Because many churches have gotten it wrong – Like I said, if you think you know what it might be like, then why don’t you spend the day feeling like the world is on your shoulders, having to spend your precious time seeking the Lord and instead talking about the color of the carpet, the type of toilet paper to use, and whether or not you have enough money to pay the electric bill.  And then go home to your family.  We HAVE to get this RIGHT.  I keep saying “WE” because the church is not just one person.  It is NOT just the pastor.  And it is WRONG for people to think the pastor can be everything to everybody.  That is exactly why pastors burn out and why we are losing young people who were once called into ministry.  A pastor does not need to necessarily be in on a meeting about toilet paper.  Show them enough honor and respect and realize that their time is better spent seeking the Lord so that they can lead YOU and give YOU a word from the Lord.  Because that’s what a pastor does…he gives of himself to build others up and gets little in return (though they do not do it for the “things” they might get or they money, so that should tell you right away where their heart truly lies – ok, end sidenote).  Pastors need your prayer not your pissed off attitude because they didn’t wave at you at the grocery store or because they didn’t make a decision you liked.  And don’t for a second think that none of this reaches the pastor…it can.  And it can break them.  Think about what this is all for.  Is it worth the rumors and bickering behind the pastor’s back when what he (the pastor) is aiming for is lifechange?  Isn’t that what you should be backing as well?  Your pastor’s back and aiming for being a part of a lifechange?  Back them up!  That is someone speaking the word of God into your life.  That is someone who is an anointed man or woman of God.  Who is anyone else to judge someone the Lord has placed their hand upon to lead the church?

Because I was the lone member of my family experiencing this sermon – Being a part of Elevation has given me hope for what the church should look like from the top (God in charge!) to the visionary and leader (the pastor!) and down to the volunteers.  Like I said before, sometimes, I almost feel guilty going to Elevation while I know the situation of my family back home.  Elevation is what I know my father has envisioned and my mother has envision the church being like for a long time and yet they are not at that point.  I suppose rather than guilt, it is a wish and a hope that more churches would somehow get it right.  I wish my family had been present to hear this message.  And being the eldest daughter of a pastor, I’ve experienced many things.  Held at a higher standard, supposed to be blameless, felt talked about behind my back, hard time making friends, moved, watched the highs and lows of a church from the inside, seen what leading a church can do to a person and a family (spiritually, physically, emotionally, etc.), and things I just can’t even begin to describe.  Before this sermon, I knew my father was a dedicated, determined, gifted leaders (and I’m not just saying that cause he’s my dad…I get people coming up to me telling me he is).  I’d seen what he goes through.  I’ve experienced some of it with him as a familiy.  But upon hearing more intricasies of being THAT person, THAT leader, THE pastor, hearing the stories Clayton shared that were all too close to home for me, I learned more about what my dad really does go through.  You have to be extremely, firmly rooted in your faith, devoted to your calling, have affirmation of that calling on your life that is beyond a shadow of a doubt, and be ready to weather the storm.  Because when it rains, it pours.  You will weather monsoon-like showers of blessing and seasons of intense tribulation that can rock you at your core.  It could all implode upon you…unless you have someone who has your back besides your family.  That is why I am thrilled with the illustration of David’s Mighty Men and am beyond happy that Pastor Steven has a group of Mighty Men who surround him and build him up.  My father has some mighty men, I suppose.  The unfortunate thing here though….is that I think he has to call them up, rather than see them face to face when he needs them.  That is unfortunate, but I am glad he has several people he can go to in the absence of a much needed physical presence sometimes.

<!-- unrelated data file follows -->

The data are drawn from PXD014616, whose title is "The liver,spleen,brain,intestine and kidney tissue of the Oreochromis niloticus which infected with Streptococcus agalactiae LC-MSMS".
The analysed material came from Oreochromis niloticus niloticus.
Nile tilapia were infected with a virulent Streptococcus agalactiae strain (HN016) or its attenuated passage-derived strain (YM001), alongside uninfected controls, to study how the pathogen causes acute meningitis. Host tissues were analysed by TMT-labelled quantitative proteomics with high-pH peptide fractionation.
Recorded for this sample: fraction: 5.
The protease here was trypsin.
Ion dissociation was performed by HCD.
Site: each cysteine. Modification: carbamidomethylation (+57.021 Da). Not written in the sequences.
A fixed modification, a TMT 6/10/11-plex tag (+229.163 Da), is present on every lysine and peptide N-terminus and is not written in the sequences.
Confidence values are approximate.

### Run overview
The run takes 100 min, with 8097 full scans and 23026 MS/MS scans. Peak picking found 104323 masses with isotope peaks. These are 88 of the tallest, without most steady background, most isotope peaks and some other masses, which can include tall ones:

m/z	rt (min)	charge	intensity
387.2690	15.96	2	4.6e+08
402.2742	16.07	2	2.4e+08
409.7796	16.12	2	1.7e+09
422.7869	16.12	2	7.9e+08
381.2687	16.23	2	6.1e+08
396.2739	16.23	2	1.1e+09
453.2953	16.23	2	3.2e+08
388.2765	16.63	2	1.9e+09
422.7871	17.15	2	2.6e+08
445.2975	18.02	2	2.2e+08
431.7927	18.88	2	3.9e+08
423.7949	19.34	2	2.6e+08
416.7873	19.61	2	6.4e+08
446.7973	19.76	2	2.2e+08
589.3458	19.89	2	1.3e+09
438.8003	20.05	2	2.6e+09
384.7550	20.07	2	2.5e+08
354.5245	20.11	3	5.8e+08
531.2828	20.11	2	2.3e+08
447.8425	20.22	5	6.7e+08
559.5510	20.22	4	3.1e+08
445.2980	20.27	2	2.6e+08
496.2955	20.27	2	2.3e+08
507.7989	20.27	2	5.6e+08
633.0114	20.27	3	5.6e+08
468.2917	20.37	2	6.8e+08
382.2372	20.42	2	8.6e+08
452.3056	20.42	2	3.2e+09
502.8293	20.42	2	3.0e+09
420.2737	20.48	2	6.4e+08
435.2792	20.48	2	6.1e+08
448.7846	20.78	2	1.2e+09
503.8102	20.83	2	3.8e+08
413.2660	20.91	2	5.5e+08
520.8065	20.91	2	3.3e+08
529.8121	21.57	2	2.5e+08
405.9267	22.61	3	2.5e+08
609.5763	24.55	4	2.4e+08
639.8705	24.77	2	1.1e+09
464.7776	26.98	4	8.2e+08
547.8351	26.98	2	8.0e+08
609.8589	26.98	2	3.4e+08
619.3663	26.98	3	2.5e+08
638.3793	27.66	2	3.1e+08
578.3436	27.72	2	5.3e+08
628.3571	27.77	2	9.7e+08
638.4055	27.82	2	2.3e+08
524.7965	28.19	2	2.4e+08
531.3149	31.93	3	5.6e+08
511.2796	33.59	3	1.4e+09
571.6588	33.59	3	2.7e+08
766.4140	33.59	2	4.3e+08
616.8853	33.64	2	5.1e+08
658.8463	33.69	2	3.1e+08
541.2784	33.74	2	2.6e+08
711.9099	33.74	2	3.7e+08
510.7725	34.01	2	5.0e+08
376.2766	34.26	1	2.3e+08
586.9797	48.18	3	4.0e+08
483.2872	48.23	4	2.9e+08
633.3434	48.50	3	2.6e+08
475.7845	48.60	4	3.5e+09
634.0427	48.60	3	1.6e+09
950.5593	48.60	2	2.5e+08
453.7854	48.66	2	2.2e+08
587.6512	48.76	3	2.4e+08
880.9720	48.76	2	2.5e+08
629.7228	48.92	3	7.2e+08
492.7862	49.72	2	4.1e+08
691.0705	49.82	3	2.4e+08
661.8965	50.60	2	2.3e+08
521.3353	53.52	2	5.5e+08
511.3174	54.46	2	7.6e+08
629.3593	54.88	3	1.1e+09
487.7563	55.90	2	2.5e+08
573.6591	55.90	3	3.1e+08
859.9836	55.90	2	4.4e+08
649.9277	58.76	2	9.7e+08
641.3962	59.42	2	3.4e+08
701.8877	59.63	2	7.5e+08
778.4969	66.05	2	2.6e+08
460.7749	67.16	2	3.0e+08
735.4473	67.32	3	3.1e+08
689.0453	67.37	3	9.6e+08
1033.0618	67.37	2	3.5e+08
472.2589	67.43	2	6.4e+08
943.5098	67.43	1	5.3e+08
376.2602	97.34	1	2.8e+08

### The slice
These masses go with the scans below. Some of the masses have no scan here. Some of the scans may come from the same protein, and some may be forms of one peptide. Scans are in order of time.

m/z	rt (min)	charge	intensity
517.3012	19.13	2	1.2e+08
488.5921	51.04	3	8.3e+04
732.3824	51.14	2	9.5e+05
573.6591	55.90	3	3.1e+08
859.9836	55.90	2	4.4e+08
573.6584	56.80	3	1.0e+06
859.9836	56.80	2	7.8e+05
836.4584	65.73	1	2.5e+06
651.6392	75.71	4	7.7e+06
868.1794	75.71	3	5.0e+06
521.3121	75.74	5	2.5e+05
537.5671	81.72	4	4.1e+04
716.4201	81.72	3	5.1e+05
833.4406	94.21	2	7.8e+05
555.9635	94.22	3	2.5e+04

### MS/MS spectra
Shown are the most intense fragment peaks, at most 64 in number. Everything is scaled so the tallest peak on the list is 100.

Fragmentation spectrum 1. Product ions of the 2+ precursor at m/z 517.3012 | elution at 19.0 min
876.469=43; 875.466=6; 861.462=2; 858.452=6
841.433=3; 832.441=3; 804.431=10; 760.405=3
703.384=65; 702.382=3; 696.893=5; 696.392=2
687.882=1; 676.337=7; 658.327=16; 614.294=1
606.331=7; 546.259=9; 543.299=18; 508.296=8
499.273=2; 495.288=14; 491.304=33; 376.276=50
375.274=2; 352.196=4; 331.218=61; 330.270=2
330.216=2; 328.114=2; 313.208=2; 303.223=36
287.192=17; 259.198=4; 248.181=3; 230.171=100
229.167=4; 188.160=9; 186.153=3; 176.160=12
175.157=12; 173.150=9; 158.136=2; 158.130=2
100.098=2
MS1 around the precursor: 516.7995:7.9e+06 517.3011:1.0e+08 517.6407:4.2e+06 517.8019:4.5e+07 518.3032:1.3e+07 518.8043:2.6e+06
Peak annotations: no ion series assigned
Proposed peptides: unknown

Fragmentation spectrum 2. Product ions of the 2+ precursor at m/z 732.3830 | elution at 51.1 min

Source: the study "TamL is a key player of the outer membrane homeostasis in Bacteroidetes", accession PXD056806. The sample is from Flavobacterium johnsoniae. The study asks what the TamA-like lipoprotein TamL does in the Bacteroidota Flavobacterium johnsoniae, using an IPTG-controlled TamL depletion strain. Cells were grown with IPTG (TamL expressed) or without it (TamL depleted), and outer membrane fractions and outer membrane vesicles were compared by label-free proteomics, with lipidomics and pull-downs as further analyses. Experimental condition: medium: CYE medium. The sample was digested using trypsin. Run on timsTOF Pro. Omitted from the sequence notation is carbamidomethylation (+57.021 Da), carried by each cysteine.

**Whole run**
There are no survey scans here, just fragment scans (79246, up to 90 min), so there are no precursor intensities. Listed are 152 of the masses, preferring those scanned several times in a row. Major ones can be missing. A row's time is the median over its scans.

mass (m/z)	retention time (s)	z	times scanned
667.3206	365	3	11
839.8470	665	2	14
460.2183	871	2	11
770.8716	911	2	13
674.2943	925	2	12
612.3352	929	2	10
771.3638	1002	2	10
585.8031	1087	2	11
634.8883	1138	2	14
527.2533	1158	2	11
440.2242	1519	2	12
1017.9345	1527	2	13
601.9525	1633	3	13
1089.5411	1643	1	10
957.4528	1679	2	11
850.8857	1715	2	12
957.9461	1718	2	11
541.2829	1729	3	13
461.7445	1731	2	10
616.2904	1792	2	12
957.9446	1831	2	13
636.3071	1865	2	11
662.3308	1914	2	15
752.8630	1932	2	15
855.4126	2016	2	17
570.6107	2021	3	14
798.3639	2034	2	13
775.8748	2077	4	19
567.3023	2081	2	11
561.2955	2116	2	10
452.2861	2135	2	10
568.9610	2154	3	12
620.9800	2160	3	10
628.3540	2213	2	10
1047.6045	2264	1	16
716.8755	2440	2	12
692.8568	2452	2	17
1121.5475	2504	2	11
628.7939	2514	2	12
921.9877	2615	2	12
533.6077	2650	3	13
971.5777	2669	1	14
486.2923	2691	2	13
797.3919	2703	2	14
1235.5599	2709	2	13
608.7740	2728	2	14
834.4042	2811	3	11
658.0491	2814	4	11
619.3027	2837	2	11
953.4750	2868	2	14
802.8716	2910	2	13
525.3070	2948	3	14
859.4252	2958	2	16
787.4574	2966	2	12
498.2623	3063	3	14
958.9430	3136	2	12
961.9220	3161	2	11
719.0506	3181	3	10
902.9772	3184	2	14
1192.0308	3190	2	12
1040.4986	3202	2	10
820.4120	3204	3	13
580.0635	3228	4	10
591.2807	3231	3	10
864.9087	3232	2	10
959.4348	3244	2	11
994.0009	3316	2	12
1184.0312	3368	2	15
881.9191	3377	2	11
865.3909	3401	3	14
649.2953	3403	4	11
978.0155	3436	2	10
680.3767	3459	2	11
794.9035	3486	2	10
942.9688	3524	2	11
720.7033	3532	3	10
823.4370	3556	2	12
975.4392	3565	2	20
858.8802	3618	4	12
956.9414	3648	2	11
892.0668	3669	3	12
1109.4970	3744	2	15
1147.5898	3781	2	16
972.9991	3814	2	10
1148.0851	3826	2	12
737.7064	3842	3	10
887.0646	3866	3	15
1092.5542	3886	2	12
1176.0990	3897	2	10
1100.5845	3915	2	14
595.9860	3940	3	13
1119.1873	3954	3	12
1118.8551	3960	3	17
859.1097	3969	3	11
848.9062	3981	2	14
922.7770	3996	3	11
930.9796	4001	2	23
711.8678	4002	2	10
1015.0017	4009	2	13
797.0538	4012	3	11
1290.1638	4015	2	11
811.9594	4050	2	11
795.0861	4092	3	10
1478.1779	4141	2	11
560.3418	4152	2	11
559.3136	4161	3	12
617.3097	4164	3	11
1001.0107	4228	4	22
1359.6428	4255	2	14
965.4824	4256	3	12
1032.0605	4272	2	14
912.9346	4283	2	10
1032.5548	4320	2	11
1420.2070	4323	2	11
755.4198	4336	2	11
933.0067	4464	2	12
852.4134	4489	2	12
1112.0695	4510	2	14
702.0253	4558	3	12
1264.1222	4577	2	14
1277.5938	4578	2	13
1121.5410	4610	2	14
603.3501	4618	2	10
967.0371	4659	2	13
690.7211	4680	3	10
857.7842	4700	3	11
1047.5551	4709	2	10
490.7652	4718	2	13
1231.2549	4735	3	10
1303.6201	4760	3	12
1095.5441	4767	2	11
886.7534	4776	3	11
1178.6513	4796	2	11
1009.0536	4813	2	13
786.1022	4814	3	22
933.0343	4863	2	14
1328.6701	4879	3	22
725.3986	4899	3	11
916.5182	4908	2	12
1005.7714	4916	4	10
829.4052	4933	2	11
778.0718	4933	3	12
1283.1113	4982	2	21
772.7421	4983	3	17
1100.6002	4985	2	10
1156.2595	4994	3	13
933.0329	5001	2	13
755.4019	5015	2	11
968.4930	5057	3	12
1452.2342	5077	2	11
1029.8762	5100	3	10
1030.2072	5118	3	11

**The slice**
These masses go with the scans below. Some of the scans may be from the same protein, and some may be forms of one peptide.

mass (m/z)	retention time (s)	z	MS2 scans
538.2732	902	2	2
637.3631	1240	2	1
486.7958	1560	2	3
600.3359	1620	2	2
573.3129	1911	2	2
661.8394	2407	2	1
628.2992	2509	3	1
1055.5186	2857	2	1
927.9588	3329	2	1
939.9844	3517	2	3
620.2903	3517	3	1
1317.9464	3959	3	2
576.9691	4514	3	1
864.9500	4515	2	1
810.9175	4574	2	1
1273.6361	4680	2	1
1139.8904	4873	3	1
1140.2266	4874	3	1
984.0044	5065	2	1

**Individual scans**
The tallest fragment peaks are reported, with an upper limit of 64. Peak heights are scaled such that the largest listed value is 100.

This is getting crazy long and I could go on forever about this because I have lived this life.  I know that when a pastor is under attack, it really isn’t just him…his whole family is under attack.  So I’ll finally hush up with this…  It is not just a means to an end to honor your pastor.  It is a way of life.  And believe me, I’m not suggesting you give your pastor all your money or make them a meal every single week, but a simple prayer of protection and encouragement can go a long way.  A simple smile and “hello” or “thank you” or a card or a hug can be the very thing that can launch them into the next stratosphere of engagement with God so that they are prepared to lead the church into the next season God has and lead you into a life of seeing the Lord move in ways beyond your wildest dreams.  Like Clayton said, your pastor needs someone he can trust.  Be that person he can trust to back him up and build him up, even if it is from a distance through prayer.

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2 thoughts on “A Means to an End

  1. Hi! I don’t think you know who I am, and I honestly am not sure who you are either, but I also go to Elevation, and I also am a daughter of a pastor. I clicked on your blog from Holly’s blog tonight and really enjoyed reading this blog post. I agree with you with my whole heart about how wonderful Clayton’s message was on Sunday! It also brought a tear (well, many tears) to my eyes. Your words could be my words. In fact, if you don’t mind, I think that I will link this post on my upcoming post about how much this message meant to me.

    I hope that you have a wonderful day!

  2. That was a great post. I’m glad you decided to write it after the contemplation. Thanks for your vulnerablity! It’s obvious how much you love your family, I can’t imagine all that you had to go through and sacrifice to love and support them. I’m so glad you are part of Elevation with a heart like yours!